Bonds to Faculty Help Keep Latinos in STEM Majors - Higher Education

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Bonds to Faculty Help Keep Latinos in STEM Majors

by Victoria Yue

LOS ANGELES, Calif.

Latino students who major in math, sciences, and technology have a better academic performance if they also have strong relationships with the faculty, according to a recent study from the University of Southern California.

Dr. Darnell Cole, an associate professor at USC, examined different variables that affect student academic performance in the study, “Examining the Academic Success of Latino Students in Science Technology Engineering and Mathematics (STEM) Majors.”  The study was published in the July-August issue of the Journal of College Student Development and was co-authored by Araceli Espinoza, a graduate student

Cole said one reason they undertook the study was that trends show that minority enrollment in higher education is expected to grow over the next ten to thirty years.

 “If there are issues in sustaining minority recruitment, particularly in STEM majors, we want to identify ways to keep students and help them be successful in those fields,” said Cole.

The study used a sample of 146 Latino students in STEM majors and assessed academic success based on how much the student’s grade point average (GPA) and retention in the STEM program were affected by variables such as faculty-student interaction and participation in racial/ethnic organizations.  The data were not tracked to provide hard percentages on the relationship between GPA and faculty-student interaction or racial/ethnic groups and STEM retention, but only suggested correlations between the variables and student performance, Cole said

All participants were tracked through their senior year in the STEM program.

The study suggests that faculty play an important role in creating an engaging environment for Latino students and that departure from STEM majors is because of a “chilly academic environment.”  It found that faculty accessibility and efforts to engage students outside of the classroom are positive indicators of the environment of the student’s chosen field.

Cole said students who are of a racial or ethnic minority may need extra encouragement, particularly from faculty, to succeed in an unfamiliar academic environment.  While the study shows that faculty bonds benefit Latinos in STEM-major retention, Cole observes that such interaction could help students from different backgrounds succeed in other fields.

However, Cole said he was surprised by the negative impact participation in racial/ethnic groups would have on success in STEM majors, as the study found.

 “We didn’t anticipate that ethnic participation would be negative,” admitted Cole. 

The study examined other factors that might have contributed to the find, speculating that students who feel unfulfilled by their major will turn to different outlets, which may introduce them to majors that better meet their academic standards. 

“The reality of it is, you’re not going to be studying if you’re at a social event,” said Cole.  “But if you enjoy your major, then it’s likely that you’ll spend time doing it.”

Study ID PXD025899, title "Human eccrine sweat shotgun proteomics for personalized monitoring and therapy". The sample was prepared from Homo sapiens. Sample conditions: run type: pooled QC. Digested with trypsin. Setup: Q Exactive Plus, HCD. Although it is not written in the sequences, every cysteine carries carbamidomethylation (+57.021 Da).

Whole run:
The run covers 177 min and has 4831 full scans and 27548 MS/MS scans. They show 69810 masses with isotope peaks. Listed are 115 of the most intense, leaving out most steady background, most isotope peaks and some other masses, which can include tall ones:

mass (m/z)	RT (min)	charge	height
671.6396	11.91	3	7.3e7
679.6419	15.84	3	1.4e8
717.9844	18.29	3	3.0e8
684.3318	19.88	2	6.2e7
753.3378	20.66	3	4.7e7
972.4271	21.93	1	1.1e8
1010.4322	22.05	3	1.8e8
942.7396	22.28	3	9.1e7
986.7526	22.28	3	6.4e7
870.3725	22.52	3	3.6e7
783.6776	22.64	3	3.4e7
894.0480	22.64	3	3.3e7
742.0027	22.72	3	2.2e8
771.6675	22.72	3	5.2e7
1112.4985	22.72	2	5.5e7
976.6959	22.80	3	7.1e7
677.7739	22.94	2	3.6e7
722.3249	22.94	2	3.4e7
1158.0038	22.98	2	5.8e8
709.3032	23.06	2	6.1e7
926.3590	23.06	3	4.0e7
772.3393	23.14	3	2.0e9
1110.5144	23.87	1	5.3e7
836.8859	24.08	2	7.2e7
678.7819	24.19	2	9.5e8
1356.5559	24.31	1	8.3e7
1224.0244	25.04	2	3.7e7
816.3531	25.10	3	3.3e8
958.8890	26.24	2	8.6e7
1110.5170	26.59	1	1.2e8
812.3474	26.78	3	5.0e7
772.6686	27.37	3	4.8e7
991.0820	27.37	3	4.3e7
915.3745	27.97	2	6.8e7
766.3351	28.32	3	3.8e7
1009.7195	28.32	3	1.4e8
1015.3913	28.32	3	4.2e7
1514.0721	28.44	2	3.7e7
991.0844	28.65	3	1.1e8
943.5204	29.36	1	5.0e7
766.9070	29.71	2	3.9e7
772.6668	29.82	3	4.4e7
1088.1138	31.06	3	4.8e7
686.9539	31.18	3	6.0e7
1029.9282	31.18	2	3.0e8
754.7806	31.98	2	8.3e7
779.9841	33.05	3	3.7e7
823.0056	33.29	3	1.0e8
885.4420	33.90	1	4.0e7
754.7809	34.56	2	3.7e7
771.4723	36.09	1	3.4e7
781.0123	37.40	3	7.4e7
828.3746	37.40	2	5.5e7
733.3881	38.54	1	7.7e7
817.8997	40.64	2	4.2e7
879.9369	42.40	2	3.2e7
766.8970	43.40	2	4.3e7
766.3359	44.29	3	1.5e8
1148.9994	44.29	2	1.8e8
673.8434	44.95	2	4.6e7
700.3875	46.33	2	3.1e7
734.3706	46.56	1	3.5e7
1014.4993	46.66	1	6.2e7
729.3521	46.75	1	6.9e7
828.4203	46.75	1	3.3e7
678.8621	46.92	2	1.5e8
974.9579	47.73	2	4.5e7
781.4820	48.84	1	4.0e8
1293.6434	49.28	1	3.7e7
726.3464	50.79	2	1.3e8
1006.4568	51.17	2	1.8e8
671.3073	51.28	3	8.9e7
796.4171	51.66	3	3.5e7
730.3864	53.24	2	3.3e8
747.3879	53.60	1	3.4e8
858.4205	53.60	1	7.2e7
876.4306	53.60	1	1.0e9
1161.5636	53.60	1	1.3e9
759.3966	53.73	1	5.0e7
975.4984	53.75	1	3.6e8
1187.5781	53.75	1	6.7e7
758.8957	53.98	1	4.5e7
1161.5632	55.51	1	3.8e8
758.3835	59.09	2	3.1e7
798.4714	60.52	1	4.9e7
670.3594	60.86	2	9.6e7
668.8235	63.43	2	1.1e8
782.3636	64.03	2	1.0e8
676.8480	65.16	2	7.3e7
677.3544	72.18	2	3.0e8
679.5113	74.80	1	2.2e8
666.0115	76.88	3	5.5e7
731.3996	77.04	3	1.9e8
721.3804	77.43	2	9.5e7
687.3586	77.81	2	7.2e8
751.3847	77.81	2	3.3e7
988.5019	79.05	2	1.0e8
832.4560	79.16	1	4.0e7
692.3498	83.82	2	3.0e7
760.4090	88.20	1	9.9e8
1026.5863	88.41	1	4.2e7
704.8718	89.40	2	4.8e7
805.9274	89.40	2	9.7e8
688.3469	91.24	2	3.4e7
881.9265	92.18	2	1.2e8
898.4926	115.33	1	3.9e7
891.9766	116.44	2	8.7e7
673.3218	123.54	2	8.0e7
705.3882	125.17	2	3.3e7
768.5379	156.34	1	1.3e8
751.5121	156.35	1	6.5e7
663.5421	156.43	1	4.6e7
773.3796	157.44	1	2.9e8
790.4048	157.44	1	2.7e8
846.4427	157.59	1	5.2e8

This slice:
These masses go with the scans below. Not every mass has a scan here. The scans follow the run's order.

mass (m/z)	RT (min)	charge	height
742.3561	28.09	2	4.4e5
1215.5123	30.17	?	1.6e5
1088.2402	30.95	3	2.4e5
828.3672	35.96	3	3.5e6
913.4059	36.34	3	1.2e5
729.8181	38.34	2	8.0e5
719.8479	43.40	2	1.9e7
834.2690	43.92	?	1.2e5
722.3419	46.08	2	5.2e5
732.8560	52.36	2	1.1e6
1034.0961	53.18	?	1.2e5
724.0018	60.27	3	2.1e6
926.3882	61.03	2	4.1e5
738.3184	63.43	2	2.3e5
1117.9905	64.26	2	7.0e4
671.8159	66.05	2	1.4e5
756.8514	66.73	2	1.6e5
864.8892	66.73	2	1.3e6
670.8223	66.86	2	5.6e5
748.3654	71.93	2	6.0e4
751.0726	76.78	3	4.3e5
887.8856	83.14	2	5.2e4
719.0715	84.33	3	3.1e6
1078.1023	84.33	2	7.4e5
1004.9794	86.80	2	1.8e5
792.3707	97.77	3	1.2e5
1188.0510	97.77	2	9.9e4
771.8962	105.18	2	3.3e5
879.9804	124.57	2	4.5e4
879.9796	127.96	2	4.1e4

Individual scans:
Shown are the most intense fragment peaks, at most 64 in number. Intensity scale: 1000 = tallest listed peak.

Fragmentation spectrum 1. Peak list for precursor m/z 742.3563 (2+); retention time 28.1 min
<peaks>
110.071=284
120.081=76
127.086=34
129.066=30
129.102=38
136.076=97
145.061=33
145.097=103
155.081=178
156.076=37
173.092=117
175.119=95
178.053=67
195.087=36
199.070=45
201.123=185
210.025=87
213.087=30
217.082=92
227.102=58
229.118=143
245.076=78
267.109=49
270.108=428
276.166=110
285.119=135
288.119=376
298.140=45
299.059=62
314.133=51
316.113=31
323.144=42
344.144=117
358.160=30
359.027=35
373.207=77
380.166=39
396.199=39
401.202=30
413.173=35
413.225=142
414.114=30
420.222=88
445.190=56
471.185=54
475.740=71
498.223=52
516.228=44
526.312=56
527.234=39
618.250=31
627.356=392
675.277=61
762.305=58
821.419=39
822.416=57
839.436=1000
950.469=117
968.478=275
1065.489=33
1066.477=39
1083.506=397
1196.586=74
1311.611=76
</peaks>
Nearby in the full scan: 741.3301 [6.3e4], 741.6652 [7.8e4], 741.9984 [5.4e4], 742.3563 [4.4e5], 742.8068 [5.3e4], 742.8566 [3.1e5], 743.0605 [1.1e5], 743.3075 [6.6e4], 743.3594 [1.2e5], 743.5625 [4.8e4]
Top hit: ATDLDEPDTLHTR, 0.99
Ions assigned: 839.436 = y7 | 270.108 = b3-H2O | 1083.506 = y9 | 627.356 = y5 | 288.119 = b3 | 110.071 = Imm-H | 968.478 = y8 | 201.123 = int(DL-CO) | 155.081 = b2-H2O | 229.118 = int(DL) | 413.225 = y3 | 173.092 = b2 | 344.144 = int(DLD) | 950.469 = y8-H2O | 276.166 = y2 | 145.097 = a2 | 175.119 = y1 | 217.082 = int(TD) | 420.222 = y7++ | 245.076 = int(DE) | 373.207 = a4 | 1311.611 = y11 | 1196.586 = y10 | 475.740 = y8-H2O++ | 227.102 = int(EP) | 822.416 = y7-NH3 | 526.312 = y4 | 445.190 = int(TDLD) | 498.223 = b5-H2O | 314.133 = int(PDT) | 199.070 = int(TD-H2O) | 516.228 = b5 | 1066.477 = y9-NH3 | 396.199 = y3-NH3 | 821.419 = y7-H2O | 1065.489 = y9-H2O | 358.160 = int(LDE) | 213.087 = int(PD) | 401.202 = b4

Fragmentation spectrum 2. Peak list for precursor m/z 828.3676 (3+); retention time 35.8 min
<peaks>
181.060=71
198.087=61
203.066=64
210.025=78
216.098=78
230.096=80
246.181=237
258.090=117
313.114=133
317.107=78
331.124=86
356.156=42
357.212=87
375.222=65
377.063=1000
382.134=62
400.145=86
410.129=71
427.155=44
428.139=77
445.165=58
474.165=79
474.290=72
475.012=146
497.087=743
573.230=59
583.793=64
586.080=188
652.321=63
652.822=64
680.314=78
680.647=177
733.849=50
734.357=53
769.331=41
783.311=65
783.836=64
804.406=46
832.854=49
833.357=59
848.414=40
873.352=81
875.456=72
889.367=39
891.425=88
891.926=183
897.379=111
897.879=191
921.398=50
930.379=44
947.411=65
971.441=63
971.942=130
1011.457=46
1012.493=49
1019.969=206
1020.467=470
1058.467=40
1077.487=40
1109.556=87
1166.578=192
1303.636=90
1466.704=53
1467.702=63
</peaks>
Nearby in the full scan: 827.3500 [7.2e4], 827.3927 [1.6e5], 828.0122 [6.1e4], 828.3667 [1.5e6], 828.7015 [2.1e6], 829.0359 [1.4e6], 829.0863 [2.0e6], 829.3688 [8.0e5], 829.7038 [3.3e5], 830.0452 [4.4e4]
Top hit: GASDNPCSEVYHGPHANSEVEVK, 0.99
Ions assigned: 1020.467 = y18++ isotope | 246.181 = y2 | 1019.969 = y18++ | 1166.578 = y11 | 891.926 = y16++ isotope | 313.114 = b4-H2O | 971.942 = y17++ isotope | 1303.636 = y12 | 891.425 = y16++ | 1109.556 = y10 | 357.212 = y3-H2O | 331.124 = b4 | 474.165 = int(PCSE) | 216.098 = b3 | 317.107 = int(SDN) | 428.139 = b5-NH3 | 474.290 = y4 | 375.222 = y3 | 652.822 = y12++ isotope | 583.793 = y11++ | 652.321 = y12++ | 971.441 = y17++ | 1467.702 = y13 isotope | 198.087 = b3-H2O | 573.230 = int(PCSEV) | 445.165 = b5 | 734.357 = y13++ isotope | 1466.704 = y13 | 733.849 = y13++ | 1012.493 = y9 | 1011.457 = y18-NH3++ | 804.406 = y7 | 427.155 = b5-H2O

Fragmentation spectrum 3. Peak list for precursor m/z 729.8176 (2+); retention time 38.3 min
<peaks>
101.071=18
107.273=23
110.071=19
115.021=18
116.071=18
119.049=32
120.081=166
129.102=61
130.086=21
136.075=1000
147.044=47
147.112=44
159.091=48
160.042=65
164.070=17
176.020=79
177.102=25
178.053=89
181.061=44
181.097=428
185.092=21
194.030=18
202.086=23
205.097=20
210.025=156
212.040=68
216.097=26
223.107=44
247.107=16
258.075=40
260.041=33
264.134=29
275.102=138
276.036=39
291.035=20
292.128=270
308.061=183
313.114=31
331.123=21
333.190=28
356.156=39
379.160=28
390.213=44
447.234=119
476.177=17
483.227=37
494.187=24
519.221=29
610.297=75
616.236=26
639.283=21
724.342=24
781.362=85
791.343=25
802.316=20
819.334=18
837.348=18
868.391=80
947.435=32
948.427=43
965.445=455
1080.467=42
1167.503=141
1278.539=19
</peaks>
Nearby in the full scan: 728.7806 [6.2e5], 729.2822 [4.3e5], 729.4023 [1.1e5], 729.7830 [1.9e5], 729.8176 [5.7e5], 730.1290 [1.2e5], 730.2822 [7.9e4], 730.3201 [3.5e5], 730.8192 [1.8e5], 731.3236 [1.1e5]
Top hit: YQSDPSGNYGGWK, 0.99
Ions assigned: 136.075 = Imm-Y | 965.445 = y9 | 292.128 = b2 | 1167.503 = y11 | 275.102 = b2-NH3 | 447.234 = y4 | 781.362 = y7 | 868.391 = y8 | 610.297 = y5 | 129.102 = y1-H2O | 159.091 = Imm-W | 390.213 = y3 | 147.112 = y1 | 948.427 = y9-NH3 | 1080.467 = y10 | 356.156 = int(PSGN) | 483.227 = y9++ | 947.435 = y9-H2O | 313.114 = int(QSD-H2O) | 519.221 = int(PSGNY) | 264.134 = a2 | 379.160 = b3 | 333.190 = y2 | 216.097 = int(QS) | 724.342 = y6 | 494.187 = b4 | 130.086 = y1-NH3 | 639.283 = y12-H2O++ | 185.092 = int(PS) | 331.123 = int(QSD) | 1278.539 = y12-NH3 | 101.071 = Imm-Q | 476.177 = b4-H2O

The study also highlighted the importance of  “cultural capital”; that is, certain relationships or networks that help foster a student’s development and academic outcome. 

“For an instance, if you have a parent, a significant relative, or exposure to someone in the field, it gives you a kind of cultural capital that other individuals do not have,” explained Cole. 

He gave teaching style as another example of cultural capital.

 “Take the tradition of the lecture-style classroom.  If a student is used to assuming a passive role with authoritative figures, then their cultural norm will suit that style of teaching.”  Cole said,

He added that demographics as a factor which accounts for success of African American students in historically Black colleges and universities, Latino students in Hispanic-serving institutions, and American Indian students in tribal colleges, where cultural norms may suit such groups better.

While most schools have programs in place that focus on minority-student development, Cole hopes that the study will prompt schools to adopt policies to provide equitable academic environments for all students.

“I hope the schools will not be swayed by raw talent, but to use strategies that differ by variable to help all students meet their academic goals,” said Cole.  “The faculty really needs to make a concerted effort to reach out to their students, to use love and passion to engage them.  If Latino students can see the gains, then they will be encouraged to stay.”

However, the best way to succeed starts outside of the college campus.

 “We find that students who take advanced or college-bound courses in high school are more likely to perform well in the given field,” said Cole. 

He emphasized the importance of building a strong foundation in math and sciences early on, even before high school.  Cole said that starting math and sciences courses in sixth grade can help students gain basic skills that will increase their comfort level with the subjects—a crucial factor in STEM major retention and success.

“It’s very possible to positively impact Latino students in STEM with very simple strategies,” said Cole.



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